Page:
Updated: Mar 11, 2022
It turns out that the pen I so recently praised is simply a biro. They didn’t give me the same pen. I’m devastated.
So, yes, Istanbul. Very cool city, glad I visited it. All of you should as well, if you ever have the chance. Now to move on to Cappadocia, 5 days after the fact. Here’s hoping I can get back up to date. Our arrival in Cappadocia was met with that rarest of Turkish conditions: rain. I was excited for the first 15 seconds before remembering I had nothing prepared for a downpour and ran inside behind Rebecca. The airport at Kayseri was small but serviceable. Out the front was had a barrel of fun choosing which taxi to take, before taking the shuttle bus instead.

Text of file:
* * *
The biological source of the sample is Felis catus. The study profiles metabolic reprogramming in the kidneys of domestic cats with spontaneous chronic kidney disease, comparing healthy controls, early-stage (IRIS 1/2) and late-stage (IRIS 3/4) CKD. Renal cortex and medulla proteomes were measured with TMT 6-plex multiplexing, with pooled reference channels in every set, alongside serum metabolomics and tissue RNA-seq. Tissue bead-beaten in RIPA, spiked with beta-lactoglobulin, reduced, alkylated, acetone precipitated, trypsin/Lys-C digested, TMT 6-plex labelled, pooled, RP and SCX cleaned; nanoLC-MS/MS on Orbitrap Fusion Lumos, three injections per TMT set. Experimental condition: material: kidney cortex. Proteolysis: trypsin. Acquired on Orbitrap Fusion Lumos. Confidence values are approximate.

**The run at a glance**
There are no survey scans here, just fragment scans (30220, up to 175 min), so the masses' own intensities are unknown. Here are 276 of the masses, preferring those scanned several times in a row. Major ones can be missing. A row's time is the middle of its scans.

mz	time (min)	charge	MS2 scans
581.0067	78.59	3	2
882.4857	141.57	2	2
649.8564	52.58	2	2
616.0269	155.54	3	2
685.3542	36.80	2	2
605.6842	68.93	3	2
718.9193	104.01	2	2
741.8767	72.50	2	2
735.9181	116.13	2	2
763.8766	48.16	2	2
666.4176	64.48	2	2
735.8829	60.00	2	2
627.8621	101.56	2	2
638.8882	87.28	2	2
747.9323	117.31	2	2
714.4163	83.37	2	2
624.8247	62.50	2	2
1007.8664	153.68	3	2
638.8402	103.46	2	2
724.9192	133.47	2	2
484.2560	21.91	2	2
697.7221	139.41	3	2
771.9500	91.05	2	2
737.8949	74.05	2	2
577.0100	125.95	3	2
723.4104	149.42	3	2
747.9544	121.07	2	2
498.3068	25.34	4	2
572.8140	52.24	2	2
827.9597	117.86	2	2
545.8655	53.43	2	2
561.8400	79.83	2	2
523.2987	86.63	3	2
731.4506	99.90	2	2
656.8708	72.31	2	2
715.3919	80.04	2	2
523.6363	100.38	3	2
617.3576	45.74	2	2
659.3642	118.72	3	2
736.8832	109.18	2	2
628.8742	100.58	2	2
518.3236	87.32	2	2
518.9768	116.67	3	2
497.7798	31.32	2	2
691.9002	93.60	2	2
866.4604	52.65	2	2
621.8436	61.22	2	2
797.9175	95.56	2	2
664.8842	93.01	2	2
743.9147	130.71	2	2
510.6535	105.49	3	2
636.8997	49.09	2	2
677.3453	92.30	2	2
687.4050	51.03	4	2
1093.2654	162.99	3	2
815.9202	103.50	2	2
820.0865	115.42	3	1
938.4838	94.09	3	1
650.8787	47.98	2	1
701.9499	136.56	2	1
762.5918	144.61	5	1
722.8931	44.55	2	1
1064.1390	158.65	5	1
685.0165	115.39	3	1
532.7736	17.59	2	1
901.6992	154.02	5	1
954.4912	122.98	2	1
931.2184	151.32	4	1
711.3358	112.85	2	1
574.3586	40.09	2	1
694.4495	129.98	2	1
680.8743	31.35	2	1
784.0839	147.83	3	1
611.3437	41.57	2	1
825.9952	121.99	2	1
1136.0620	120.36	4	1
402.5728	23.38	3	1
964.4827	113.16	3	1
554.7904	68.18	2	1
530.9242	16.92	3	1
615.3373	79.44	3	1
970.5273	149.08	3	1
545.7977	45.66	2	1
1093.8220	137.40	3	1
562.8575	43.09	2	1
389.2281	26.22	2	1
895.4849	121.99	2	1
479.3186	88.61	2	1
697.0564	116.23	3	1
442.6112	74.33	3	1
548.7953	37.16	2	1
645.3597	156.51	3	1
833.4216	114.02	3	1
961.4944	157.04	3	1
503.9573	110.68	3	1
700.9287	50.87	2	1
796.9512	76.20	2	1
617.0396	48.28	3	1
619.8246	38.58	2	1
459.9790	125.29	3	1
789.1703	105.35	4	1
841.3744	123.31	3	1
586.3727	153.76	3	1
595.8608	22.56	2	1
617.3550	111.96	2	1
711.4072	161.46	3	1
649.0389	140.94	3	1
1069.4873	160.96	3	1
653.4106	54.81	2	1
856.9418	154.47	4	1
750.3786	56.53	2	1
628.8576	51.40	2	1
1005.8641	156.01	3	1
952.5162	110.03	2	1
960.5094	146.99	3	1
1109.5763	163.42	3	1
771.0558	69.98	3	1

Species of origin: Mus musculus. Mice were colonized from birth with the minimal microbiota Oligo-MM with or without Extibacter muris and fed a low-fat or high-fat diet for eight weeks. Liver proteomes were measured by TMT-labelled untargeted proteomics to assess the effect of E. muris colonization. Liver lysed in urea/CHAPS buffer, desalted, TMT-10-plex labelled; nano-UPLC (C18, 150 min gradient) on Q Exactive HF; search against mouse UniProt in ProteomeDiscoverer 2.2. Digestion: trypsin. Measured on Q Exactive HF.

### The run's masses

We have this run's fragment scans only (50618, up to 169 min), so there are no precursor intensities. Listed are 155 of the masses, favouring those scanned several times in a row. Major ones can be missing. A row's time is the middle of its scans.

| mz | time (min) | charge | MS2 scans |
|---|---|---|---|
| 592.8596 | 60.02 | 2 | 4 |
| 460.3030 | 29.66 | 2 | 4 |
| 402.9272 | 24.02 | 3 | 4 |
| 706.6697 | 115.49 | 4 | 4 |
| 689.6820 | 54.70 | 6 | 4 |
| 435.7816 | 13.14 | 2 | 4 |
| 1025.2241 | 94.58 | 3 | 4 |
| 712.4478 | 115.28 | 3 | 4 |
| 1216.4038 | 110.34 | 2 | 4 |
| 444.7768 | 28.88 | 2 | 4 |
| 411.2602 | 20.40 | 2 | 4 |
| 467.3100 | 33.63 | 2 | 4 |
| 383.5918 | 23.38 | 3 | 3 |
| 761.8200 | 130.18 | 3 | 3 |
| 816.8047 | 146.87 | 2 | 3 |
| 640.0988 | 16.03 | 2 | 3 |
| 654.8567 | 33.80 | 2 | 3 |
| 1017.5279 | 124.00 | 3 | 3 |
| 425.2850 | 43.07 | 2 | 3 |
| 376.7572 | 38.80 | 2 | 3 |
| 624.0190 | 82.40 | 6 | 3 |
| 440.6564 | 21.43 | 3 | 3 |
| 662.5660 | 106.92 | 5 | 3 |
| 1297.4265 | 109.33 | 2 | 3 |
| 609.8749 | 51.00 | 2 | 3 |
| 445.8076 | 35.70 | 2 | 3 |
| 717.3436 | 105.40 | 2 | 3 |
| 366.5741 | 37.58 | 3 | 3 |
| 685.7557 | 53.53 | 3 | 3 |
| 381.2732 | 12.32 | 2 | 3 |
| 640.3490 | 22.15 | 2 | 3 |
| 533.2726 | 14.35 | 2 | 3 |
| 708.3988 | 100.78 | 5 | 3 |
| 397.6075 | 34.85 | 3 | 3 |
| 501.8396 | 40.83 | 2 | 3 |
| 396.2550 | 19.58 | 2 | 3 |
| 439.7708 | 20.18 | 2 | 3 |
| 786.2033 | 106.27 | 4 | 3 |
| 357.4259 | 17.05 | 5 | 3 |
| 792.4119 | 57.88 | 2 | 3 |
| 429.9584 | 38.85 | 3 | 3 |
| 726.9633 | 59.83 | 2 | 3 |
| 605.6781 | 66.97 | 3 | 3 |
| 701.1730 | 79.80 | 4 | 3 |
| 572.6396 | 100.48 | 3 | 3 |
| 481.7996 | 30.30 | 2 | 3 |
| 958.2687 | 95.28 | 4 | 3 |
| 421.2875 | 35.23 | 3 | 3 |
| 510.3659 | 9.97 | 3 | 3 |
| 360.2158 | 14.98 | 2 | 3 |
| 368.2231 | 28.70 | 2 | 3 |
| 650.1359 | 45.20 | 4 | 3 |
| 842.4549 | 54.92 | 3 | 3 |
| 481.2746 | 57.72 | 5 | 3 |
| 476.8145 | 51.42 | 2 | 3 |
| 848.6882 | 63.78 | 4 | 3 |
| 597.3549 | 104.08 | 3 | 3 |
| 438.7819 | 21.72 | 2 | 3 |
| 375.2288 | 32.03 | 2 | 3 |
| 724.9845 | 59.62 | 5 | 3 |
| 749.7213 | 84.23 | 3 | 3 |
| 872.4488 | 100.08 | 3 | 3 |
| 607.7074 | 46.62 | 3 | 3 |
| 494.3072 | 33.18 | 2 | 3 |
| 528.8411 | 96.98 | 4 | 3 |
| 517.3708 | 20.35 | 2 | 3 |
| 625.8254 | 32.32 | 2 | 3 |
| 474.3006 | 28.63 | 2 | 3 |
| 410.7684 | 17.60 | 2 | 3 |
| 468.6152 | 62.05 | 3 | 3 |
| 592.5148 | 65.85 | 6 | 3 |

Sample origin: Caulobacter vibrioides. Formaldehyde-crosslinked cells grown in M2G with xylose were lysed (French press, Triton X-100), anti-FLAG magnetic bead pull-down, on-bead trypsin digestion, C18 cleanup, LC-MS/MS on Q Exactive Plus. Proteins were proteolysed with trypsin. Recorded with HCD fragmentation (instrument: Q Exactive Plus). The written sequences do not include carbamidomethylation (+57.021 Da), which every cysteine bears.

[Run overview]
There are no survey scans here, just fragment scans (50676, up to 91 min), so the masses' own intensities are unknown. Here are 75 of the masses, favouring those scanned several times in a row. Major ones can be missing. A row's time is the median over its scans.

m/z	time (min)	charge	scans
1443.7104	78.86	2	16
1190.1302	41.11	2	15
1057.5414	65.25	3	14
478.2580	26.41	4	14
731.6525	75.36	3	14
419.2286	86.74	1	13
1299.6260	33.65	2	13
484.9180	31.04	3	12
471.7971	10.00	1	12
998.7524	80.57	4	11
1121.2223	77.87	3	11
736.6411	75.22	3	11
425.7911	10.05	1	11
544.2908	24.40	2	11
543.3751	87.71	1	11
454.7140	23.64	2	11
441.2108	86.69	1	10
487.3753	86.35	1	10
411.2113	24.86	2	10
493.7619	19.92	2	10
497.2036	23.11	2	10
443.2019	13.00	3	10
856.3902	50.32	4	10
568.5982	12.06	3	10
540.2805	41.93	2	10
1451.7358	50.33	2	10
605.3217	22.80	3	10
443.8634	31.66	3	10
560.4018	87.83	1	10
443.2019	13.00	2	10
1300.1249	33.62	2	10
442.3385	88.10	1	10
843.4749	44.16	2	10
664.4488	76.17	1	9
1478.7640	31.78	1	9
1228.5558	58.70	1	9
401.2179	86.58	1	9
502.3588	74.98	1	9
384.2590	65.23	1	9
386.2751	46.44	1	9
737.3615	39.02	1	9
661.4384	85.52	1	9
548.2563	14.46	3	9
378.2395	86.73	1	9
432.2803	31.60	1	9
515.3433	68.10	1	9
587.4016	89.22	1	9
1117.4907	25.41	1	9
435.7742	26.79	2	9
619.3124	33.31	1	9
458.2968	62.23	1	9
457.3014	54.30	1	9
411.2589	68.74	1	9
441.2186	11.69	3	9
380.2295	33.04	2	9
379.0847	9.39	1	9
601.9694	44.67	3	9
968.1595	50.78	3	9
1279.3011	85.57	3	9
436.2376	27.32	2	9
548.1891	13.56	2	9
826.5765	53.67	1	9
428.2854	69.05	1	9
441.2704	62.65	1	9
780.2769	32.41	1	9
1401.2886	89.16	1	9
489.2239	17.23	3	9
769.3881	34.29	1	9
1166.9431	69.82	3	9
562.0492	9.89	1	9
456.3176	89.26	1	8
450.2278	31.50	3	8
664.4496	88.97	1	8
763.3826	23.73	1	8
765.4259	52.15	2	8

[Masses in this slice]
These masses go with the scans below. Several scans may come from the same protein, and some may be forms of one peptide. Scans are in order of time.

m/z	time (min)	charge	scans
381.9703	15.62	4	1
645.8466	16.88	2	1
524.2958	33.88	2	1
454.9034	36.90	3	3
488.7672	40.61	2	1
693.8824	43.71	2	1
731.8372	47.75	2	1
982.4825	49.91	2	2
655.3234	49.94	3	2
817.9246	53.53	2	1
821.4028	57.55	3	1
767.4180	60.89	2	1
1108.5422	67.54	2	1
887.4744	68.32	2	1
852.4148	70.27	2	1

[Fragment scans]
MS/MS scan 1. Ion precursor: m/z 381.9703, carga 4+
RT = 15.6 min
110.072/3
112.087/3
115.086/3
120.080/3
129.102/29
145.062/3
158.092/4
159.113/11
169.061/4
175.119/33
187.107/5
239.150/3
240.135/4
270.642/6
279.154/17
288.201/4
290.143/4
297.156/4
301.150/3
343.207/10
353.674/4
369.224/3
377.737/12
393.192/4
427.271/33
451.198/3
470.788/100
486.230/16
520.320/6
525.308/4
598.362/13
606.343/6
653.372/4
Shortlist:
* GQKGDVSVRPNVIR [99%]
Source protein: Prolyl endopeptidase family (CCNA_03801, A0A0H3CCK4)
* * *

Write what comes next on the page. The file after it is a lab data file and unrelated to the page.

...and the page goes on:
The brief tour through the Cappadocian countryside was filled with the most iconic of landmarks: sheds with rusting tractors; single room cement rooms with clothes drying on a washing line; mile after mile of recently ploughed fields. We passed the time by listening to eachother's music. Rebecca had a far more impressive playlist in all respects. All I could offer was the fantastic first minute of I Like it Like That by Pete Rodriguez, but then had to apologise for the other 3 minutes of I Like it Like That by Pete Rodriguez. I apologised similarly when we listened to Sinnerman. All of that passed quickly enough as we finally arrived in Göreme. The shuttle bus driver told us before we boarded that it would be ₺25 for the trip, but once we’d arrived at Göreme they told me it was 35! Sure, the difference between ₺25 and ₺35 is 54p, but that’s not the point! I had to go to an ATM and everything! It’s keeping me up at night.